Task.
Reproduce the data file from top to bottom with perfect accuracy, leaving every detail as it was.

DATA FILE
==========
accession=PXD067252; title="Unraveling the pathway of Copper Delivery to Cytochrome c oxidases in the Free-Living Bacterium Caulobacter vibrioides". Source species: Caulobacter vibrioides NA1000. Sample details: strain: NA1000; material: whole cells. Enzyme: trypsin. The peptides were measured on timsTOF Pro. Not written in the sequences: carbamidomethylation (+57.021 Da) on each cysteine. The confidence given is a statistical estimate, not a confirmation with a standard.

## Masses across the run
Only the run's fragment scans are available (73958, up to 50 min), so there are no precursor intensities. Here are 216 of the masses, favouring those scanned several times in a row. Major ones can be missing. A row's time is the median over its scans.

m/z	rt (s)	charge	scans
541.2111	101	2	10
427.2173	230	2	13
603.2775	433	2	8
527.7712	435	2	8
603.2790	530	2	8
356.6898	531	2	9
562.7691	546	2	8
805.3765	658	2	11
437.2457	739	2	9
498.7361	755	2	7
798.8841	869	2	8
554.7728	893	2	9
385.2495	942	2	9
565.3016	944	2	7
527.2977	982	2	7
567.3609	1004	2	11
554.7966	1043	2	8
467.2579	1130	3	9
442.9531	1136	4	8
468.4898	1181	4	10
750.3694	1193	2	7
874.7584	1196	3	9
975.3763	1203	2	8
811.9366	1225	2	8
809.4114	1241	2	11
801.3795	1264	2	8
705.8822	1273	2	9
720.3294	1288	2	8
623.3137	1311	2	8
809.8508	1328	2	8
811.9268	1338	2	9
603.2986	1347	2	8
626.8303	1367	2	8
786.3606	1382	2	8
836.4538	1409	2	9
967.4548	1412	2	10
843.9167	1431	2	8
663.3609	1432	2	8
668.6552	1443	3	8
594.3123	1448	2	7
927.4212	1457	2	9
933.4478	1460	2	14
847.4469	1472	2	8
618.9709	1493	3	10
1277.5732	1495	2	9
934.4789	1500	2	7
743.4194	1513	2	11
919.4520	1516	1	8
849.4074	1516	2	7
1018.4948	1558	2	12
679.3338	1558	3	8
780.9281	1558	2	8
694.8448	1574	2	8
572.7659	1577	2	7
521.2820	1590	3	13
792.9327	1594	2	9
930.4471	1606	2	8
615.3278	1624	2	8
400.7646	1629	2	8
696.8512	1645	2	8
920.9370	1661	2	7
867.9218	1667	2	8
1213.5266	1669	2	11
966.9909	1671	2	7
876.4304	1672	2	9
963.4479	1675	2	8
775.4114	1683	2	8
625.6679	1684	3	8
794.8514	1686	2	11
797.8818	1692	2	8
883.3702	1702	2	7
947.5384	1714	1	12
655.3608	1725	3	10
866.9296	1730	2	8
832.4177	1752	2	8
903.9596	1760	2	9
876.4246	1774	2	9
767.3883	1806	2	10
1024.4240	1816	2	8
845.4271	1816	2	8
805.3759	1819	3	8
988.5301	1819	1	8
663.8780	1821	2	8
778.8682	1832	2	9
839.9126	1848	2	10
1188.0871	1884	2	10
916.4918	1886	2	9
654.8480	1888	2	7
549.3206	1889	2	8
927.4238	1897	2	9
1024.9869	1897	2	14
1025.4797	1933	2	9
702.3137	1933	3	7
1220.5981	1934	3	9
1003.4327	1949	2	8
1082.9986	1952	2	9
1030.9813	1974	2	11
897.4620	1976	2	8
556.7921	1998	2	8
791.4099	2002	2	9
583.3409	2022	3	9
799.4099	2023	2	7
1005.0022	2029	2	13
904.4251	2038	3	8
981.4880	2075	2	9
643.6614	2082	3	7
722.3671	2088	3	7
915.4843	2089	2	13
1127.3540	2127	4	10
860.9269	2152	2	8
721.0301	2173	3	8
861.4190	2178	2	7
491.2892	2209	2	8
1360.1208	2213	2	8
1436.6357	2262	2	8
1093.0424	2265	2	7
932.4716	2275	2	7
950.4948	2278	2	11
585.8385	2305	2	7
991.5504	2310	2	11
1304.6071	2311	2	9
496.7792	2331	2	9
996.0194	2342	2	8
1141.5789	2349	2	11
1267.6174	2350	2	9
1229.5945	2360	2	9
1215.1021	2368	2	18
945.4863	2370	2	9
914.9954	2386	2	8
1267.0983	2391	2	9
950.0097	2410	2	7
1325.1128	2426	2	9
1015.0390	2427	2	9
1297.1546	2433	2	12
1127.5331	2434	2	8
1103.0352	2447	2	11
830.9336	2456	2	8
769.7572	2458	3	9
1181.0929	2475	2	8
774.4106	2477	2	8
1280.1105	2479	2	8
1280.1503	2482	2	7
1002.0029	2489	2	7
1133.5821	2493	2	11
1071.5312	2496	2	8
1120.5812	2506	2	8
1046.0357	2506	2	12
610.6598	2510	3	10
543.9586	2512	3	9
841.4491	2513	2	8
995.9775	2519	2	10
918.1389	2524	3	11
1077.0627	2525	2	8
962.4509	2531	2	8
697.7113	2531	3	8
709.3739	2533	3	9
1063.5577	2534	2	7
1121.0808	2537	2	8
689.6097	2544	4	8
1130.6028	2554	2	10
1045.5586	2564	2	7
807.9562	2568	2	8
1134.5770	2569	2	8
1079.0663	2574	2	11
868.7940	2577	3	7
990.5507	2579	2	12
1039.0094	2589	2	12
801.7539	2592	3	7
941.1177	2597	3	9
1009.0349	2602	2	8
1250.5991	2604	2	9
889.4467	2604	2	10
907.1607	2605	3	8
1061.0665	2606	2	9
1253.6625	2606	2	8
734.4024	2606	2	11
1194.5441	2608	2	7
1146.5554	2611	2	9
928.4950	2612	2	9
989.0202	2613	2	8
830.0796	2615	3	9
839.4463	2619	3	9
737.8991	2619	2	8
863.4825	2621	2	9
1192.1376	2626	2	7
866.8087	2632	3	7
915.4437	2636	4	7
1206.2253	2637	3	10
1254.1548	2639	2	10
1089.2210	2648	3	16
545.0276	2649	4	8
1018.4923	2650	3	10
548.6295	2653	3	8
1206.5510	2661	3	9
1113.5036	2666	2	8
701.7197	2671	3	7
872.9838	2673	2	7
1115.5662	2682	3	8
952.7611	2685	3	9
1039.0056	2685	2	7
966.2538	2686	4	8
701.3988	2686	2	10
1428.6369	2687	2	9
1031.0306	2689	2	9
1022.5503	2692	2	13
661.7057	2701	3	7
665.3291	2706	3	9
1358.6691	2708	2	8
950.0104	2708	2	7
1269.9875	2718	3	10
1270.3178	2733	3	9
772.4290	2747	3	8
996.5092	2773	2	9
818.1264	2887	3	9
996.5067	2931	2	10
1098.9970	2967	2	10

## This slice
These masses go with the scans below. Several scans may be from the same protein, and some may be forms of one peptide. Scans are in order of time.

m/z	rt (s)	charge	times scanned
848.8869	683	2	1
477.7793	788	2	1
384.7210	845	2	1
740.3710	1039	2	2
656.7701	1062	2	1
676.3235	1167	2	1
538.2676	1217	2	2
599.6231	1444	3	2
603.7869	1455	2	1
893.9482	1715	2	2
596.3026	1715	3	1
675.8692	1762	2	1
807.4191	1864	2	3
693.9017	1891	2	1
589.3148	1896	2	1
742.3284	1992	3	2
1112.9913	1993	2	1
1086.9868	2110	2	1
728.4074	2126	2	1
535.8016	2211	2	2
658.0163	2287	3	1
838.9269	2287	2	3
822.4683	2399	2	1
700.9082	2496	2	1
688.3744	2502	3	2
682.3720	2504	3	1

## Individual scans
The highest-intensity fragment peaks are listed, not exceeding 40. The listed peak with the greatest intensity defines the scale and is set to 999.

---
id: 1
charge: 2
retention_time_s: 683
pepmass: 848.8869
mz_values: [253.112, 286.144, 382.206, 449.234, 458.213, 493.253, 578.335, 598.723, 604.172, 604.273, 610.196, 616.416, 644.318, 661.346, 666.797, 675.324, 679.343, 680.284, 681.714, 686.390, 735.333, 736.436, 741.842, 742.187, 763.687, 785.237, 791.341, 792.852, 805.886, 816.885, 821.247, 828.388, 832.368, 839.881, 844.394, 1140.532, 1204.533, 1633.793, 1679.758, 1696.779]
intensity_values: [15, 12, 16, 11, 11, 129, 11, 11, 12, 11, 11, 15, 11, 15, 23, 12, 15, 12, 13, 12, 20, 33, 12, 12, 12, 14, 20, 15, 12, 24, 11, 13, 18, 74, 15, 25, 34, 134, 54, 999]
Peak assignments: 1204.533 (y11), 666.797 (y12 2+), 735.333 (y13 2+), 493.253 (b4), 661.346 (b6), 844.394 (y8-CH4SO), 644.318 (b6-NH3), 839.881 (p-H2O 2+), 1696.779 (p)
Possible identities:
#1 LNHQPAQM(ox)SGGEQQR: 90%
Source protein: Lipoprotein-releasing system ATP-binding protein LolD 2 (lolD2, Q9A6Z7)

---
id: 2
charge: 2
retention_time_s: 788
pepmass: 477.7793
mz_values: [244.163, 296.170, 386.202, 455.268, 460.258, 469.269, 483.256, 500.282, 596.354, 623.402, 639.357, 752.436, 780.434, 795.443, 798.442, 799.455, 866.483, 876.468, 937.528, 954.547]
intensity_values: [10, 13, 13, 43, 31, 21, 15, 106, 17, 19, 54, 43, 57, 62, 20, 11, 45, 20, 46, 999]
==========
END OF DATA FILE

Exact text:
accession=PXD067252; title="Unraveling the pathway of Copper Delivery to Cytochrome c oxidases in the Free-Living Bacterium Caulobacter vibrioides". Source species: Caulobacter vibrioides NA1000. Sample details: strain: NA1000; material: whole cells. Enzyme: trypsin. The peptides were measured on timsTOF Pro. Not written in the sequences: carbamidomethylation (+57.021 Da) on each cysteine. The confidence given is a statistical estimate, not a confirmation with a standard.

## Masses across the run
Only the run's fragment scans are available (73958, up to 50 min), so there are no precursor intensities. Here are 216 of the masses, favouring those scanned several times in a row. Major ones can be missing. A row's time is the median over its scans.

m/z	rt (s)	charge	scans
541.2111	101	2	10
427.2173	230	2	13
603.2775	433	2	8
527.7712	435	2	8
603.2790	530	2	8
356.6898	531	2	9
562.7691	546	2	8
805.3765	658	2	11
437.2457	739	2	9
498.7361	755	2	7
798.8841	869	2	8
554.7728	893	2	9
385.2495	942	2	9
565.3016	944	2	7
527.2977	982	2	7
567.3609	1004	2	11
554.7966	1043	2	8
467.2579	1130	3	9
442.9531	1136	4	8
468.4898	1181	4	10
750.3694	1193	2	7
874.7584	1196	3	9
975.3763	1203	2	8
811.9366	1225	2	8
809.4114	1241	2	11
801.3795	1264	2	8
705.8822	1273	2	9
720.3294	1288	2	8
623.3137	1311	2	8
809.8508	1328	2	8
811.9268	1338	2	9
603.2986	1347	2	8
626.8303	1367	2	8
786.3606	1382	2	8
836.4538	1409	2	9
967.4548	1412	2	10
843.9167	1431	2	8
663.3609	1432	2	8
668.6552	1443	3	8
594.3123	1448	2	7
927.4212	1457	2	9
933.4478	1460	2	14
847.4469	1472	2	8
618.9709	1493	3	10
1277.5732	1495	2	9
934.4789	1500	2	7
743.4194	1513	2	11
919.4520	1516	1	8
849.4074	1516	2	7
1018.4948	1558	2	12
679.3338	1558	3	8
780.9281	1558	2	8
694.8448	1574	2	8
572.7659	1577	2	7
521.2820	1590	3	13
792.9327	1594	2	9
930.4471	1606	2	8
615.3278	1624	2	8
400.7646	1629	2	8
696.8512	1645	2	8
920.9370	1661	2	7
867.9218	1667	2	8
1213.5266	1669	2	11
966.9909	1671	2	7
876.4304	1672	2	9
963.4479	1675	2	8
775.4114	1683	2	8
625.6679	1684	3	8
794.8514	1686	2	11
797.8818	1692	2	8
883.3702	1702	2	7
947.5384	1714	1	12
655.3608	1725	3	10
866.9296	1730	2	8
832.4177	1752	2	8
903.9596	1760	2	9
876.4246	1774	2	9
767.3883	1806	2	10
1024.4240	1816	2	8
845.4271	1816	2	8
805.3759	1819	3	8
988.5301	1819	1	8
663.8780	1821	2	8
778.8682	1832	2	9
839.9126	1848	2	10
1188.0871	1884	2	10
916.4918	1886	2	9
654.8480	1888	2	7
549.3206	1889	2	8
927.4238	1897	2	9
1024.9869	1897	2	14
1025.4797	1933	2	9
702.3137	1933	3	7
1220.5981	1934	3	9
1003.4327	1949	2	8
1082.9986	1952	2	9
1030.9813	1974	2	11
897.4620	1976	2	8
556.7921	1998	2	8
791.4099	2002	2	9
583.3409	2022	3	9
799.4099	2023	2	7
1005.0022	2029	2	13
904.4251	2038	3	8
981.4880	2075	2	9
643.6614	2082	3	7
722.3671	2088	3	7
915.4843	2089	2	13
1127.3540	2127	4	10
860.9269	2152	2	8
721.0301	2173	3	8
861.4190	2178	2	7
491.2892	2209	2	8
1360.1208	2213	2	8
1436.6357	2262	2	8
1093.0424	2265	2	7
932.4716	2275	2	7
950.4948	2278	2	11
585.8385	2305	2	7
991.5504	2310	2	11
1304.6071	2311	2	9
496.7792	2331	2	9
996.0194	2342	2	8
1141.5789	2349	2	11
1267.6174	2350	2	9
1229.5945	2360	2	9
1215.1021	2368	2	18
945.4863	2370	2	9
914.9954	2386	2	8
1267.0983	2391	2	9
950.0097	2410	2	7
1325.1128	2426	2	9
1015.0390	2427	2	9
1297.1546	2433	2	12
1127.5331	2434	2	8
1103.0352	2447	2	11
830.9336	2456	2	8
769.7572	2458	3	9
1181.0929	2475	2	8
774.4106	2477	2	8
1280.1105	2479	2	8
1280.1503	2482	2	7
1002.0029	2489	2	7
1133.5821	2493	2	11
1071.5312	2496	2	8
1120.5812	2506	2	8
1046.0357	2506	2	12
610.6598	2510	3	10
543.9586	2512	3	9
841.4491	2513	2	8
995.9775	2519	2	10
918.1389	2524	3	11
1077.0627	2525	2	8
962.4509	2531	2	8
697.7113	2531	3	8
709.3739	2533	3	9
1063.5577	2534	2	7
1121.0808	2537	2	8
689.6097	2544	4	8
1130.6028	2554	2	10
1045.5586	2564	2	7
807.9562	2568	2	8
1134.5770	2569	2	8
1079.0663	2574	2	11
868.7940	2577	3	7
990.5507	2579	2	12
1039.0094	2589	2	12
801.7539	2592	3	7
941.1177	2597	3	9
1009.0349	2602	2	8
1250.5991	2604	2	9
889.4467	2604	2	10
907.1607	2605	3	8
1061.0665	2606	2	9
1253.6625	2606	2	8
734.4024	2606	2	11
1194.5441	2608	2	7
1146.5554	2611	2	9
928.4950	2612	2	9
989.0202	2613	2	8
830.0796	2615	3	9
839.4463	2619	3	9
737.8991	2619	2	8
863.4825	2621	2	9
1192.1376	2626	2	7
866.8087	2632	3	7
915.4437	2636	4	7
1206.2253	2637	3	10
1254.1548	2639	2	10
1089.2210	2648	3	16
545.0276	2649	4	8
1018.4923	2650	3	10
548.6295	2653	3	8
1206.5510	2661	3	9
1113.5036	2666	2	8
701.7197	2671	3	7
872.9838	2673	2	7
1115.5662	2682	3	8
952.7611	2685	3	9
1039.0056	2685	2	7
966.2538	2686	4	8
701.3988	2686	2	10
1428.6369	2687	2	9
1031.0306	2689	2	9
1022.5503	2692	2	13
661.7057	2701	3	7
665.3291	2706	3	9
1358.6691	2708	2	8
950.0104	2708	2	7
1269.9875	2718	3	10
1270.3178	2733	3	9
772.4290	2747	3	8
996.5092	2773	2	9
818.1264	2887	3	9
996.5067	2931	2	10
1098.9970	2967	2	10

## This slice
These masses go with the scans below. Several scans may be from the same protein, and some may be forms of one peptide. Scans are in order of time.

m/z	rt (s)	charge	times scanned
848.8869	683	2	1
477.7793	788	2	1
384.7210	845	2	1
740.3710	1039	2	2
656.7701	1062	2	1
676.3235	1167	2	1
538.2676	1217	2	2
599.6231	1444	3	2
603.7869	1455	2	1
893.9482	1715	2	2
596.3026	1715	3	1
675.8692	1762	2	1
807.4191	1864	2	3
693.9017	1891	2	1
589.3148	1896	2	1
742.3284	1992	3	2
1112.9913	1993	2	1
1086.9868	2110	2	1
728.4074	2126	2	1
535.8016	2211	2	2
658.0163	2287	3	1
838.9269	2287	2	3
822.4683	2399	2	1
700.9082	2496	2	1
688.3744	2502	3	2
682.3720	2504	3	1

## Individual scans
The highest-intensity fragment peaks are listed, not exceeding 40. The listed peak with the greatest intensity defines the scale and is set to 999.

---
id: 1
charge: 2
retention_time_s: 683
pepmass: 848.8869
mz_values: [253.112, 286.144, 382.206, 449.234, 458.213, 493.253, 578.335, 598.723, 604.172, 604.273, 610.196, 616.416, 644.318, 661.346, 666.797, 675.324, 679.343, 680.284, 681.714, 686.390, 735.333, 736.436, 741.842, 742.187, 763.687, 785.237, 791.341, 792.852, 805.886, 816.885, 821.247, 828.388, 832.368, 839.881, 844.394, 1140.532, 1204.533, 1633.793, 1679.758, 1696.779]
intensity_values: [15, 12, 16, 11, 11, 129, 11, 11, 12, 11, 11, 15, 11, 15, 23, 12, 15, 12, 13, 12, 20, 33, 12, 12, 12, 14, 20, 15, 12, 24, 11, 13, 18, 74, 15, 25, 34, 134, 54, 999]
Peak assignments: 1204.533 (y11), 666.797 (y12 2+), 735.333 (y13 2+), 493.253 (b4), 661.346 (b6), 844.394 (y8-CH4SO), 644.318 (b6-NH3), 839.881 (p-H2O 2+), 1696.779 (p)
Possible identities:
#1 LNHQPAQM(ox)SGGEQQR: 90%
Source protein: Lipoprotein-releasing system ATP-binding protein LolD 2 (lolD2, Q9A6Z7)

---
id: 2
charge: 2
retention_time_s: 788
pepmass: 477.7793
mz_values: [244.163, 296.170, 386.202, 455.268, 460.258, 469.269, 483.256, 500.282, 596.354, 623.402, 639.357, 752.436, 780.434, 795.443, 798.442, 799.455, 866.483, 876.468, 937.528, 954.547]
intensity_values: [10, 13, 13, 43, 31, 21, 15, 106, 17, 19, 54, 43, 57, 62, 20, 11, 45, 20, 46, 999]